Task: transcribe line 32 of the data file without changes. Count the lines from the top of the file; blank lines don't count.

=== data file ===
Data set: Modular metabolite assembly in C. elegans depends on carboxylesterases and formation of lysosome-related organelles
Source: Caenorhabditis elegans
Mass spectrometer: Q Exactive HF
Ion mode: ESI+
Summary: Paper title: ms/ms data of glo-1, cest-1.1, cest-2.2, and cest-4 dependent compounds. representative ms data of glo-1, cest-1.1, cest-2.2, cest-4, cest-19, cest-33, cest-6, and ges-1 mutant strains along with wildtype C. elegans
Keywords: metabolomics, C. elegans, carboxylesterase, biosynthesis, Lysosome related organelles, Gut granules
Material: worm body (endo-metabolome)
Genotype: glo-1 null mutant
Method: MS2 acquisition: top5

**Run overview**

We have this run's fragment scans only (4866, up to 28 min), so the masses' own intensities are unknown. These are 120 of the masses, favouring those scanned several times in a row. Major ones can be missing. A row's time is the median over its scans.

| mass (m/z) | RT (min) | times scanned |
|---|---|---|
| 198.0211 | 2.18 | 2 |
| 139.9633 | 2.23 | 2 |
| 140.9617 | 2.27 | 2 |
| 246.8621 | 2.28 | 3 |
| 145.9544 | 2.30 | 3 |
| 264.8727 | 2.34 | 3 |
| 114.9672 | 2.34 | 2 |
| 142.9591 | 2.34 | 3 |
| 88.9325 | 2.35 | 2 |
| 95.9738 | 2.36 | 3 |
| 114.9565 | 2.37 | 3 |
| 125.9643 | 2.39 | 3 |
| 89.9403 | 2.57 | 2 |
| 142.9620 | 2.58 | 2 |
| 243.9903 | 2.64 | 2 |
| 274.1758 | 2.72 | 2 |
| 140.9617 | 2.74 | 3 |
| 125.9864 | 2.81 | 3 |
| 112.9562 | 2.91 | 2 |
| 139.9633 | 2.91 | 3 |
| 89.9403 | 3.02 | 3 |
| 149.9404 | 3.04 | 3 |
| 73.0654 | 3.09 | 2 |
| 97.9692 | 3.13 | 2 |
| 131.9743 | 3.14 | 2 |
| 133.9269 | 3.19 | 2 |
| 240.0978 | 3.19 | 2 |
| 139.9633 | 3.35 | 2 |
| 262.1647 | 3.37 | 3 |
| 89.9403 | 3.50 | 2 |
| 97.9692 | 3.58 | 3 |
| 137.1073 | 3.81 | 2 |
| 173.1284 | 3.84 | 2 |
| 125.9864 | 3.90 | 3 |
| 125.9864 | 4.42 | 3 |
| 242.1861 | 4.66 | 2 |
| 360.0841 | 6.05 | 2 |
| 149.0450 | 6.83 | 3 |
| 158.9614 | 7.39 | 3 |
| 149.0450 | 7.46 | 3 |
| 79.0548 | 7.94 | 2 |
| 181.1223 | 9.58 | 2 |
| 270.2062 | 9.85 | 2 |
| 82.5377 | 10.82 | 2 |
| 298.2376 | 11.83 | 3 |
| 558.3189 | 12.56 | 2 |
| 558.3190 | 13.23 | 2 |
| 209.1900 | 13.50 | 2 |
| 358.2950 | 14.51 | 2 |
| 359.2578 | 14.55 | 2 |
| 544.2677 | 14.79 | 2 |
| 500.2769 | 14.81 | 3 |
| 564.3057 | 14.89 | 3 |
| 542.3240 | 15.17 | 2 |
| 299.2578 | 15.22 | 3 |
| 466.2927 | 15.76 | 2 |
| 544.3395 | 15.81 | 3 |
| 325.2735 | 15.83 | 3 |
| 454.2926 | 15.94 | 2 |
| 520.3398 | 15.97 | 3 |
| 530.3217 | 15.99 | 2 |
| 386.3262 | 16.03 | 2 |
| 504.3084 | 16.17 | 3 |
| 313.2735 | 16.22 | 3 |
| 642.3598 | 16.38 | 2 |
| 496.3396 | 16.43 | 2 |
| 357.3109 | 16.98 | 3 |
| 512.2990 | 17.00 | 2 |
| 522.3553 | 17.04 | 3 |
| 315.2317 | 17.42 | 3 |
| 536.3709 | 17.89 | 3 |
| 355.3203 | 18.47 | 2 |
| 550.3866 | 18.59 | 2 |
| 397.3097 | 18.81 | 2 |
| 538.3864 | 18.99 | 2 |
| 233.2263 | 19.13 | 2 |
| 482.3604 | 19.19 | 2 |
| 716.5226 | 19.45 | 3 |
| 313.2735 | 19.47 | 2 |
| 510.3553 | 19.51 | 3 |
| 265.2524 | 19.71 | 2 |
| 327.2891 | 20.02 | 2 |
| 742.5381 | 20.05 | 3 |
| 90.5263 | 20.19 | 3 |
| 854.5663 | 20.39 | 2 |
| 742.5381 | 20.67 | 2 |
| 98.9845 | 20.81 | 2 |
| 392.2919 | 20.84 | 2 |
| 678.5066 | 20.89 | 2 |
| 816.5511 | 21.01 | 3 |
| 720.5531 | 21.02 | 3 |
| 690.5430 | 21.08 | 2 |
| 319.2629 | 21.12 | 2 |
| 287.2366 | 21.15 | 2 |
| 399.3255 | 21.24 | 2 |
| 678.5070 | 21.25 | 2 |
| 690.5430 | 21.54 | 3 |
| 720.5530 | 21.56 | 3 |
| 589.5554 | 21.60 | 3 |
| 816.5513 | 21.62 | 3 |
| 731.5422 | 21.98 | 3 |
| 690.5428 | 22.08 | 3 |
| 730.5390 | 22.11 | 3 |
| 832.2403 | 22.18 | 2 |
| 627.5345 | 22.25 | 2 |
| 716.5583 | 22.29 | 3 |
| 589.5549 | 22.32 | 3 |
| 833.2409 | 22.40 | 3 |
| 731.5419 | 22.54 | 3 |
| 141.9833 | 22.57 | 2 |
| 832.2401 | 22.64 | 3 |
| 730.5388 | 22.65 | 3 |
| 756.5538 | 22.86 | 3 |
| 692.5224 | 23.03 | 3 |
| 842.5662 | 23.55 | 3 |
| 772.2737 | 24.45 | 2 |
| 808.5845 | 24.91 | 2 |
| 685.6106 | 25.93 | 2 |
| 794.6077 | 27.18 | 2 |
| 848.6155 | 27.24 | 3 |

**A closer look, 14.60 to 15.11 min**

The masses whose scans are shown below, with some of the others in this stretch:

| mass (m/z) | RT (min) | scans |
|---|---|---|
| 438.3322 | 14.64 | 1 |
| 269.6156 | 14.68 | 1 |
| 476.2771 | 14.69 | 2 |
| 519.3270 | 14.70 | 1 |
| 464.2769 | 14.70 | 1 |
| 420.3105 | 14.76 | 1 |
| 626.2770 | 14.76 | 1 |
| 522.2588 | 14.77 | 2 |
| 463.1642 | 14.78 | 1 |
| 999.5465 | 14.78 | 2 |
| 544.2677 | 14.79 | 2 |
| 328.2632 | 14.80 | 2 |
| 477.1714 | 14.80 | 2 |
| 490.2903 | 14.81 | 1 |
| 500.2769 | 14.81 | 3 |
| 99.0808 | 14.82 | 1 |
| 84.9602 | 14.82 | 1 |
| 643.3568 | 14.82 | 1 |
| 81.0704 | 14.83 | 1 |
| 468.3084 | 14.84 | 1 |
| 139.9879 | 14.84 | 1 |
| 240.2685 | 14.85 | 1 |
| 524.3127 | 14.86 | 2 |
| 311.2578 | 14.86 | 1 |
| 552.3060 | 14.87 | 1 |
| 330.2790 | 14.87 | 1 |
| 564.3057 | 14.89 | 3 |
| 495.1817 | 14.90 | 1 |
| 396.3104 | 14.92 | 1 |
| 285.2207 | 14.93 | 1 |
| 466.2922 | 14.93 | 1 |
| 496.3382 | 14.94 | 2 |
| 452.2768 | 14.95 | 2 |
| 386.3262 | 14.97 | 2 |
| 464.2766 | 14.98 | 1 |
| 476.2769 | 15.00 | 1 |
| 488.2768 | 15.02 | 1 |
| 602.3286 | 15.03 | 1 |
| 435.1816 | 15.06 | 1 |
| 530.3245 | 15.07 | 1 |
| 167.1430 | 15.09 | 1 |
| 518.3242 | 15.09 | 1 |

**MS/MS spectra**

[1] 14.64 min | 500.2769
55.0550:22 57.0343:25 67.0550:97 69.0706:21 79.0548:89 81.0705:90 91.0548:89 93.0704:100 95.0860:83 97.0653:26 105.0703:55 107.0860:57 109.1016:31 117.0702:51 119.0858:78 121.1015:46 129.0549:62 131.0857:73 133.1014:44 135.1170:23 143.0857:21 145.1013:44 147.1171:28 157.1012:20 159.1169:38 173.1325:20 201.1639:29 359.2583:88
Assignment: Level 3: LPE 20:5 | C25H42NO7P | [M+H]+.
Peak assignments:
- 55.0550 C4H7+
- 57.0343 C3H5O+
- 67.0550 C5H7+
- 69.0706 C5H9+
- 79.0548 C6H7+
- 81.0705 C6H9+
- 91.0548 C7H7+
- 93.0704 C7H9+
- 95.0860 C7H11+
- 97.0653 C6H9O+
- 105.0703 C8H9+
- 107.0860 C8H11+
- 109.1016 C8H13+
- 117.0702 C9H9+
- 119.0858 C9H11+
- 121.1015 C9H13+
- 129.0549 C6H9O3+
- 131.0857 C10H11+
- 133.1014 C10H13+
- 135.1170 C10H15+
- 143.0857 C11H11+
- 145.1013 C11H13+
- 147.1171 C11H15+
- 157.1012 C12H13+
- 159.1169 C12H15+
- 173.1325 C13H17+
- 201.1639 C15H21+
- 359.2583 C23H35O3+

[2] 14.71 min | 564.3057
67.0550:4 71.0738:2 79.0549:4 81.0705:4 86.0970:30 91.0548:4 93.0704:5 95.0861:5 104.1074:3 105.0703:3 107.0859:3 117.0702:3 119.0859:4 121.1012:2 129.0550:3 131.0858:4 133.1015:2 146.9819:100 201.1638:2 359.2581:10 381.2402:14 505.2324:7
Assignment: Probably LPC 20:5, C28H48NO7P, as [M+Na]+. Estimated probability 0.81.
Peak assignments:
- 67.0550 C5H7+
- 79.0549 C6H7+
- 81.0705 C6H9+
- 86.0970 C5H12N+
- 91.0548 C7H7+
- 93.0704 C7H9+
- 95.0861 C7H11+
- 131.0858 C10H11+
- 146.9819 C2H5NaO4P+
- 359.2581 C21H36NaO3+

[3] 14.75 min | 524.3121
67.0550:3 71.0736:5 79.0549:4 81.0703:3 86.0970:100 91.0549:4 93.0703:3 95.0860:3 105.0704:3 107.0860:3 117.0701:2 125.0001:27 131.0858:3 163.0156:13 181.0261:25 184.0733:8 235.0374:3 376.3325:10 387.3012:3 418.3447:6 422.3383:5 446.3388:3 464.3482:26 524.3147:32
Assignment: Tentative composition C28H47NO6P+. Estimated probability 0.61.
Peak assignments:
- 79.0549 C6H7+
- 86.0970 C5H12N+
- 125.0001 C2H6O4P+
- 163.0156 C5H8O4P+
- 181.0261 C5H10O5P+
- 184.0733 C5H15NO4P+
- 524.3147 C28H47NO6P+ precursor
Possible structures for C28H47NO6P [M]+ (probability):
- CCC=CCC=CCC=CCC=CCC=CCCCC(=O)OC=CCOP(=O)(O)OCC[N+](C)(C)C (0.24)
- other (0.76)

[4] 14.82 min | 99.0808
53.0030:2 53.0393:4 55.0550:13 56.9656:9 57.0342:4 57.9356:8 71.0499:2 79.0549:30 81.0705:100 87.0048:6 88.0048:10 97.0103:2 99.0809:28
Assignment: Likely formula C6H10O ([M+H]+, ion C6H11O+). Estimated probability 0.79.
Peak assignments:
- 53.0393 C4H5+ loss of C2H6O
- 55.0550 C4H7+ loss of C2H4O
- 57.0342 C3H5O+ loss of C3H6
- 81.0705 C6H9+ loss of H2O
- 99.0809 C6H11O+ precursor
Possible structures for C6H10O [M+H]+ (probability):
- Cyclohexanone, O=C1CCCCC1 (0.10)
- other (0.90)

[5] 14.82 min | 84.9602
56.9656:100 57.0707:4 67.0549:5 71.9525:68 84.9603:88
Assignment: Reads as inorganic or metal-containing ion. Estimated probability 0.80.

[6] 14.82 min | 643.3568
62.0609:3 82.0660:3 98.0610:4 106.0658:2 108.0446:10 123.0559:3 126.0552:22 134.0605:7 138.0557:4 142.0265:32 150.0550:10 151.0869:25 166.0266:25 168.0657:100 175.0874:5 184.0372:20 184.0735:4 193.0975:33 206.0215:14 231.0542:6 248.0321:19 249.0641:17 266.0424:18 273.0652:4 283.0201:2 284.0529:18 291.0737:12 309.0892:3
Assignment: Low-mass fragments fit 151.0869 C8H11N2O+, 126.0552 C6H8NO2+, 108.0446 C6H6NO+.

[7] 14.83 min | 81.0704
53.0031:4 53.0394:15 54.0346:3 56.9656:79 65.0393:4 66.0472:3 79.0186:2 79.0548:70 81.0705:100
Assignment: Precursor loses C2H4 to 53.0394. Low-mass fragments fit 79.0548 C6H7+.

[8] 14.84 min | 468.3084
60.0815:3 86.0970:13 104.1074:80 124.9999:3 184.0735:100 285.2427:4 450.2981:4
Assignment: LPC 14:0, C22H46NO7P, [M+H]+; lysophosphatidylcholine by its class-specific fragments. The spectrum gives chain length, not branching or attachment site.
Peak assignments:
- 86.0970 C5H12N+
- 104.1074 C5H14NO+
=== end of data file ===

| 112.9562 | 2.91 | 2 |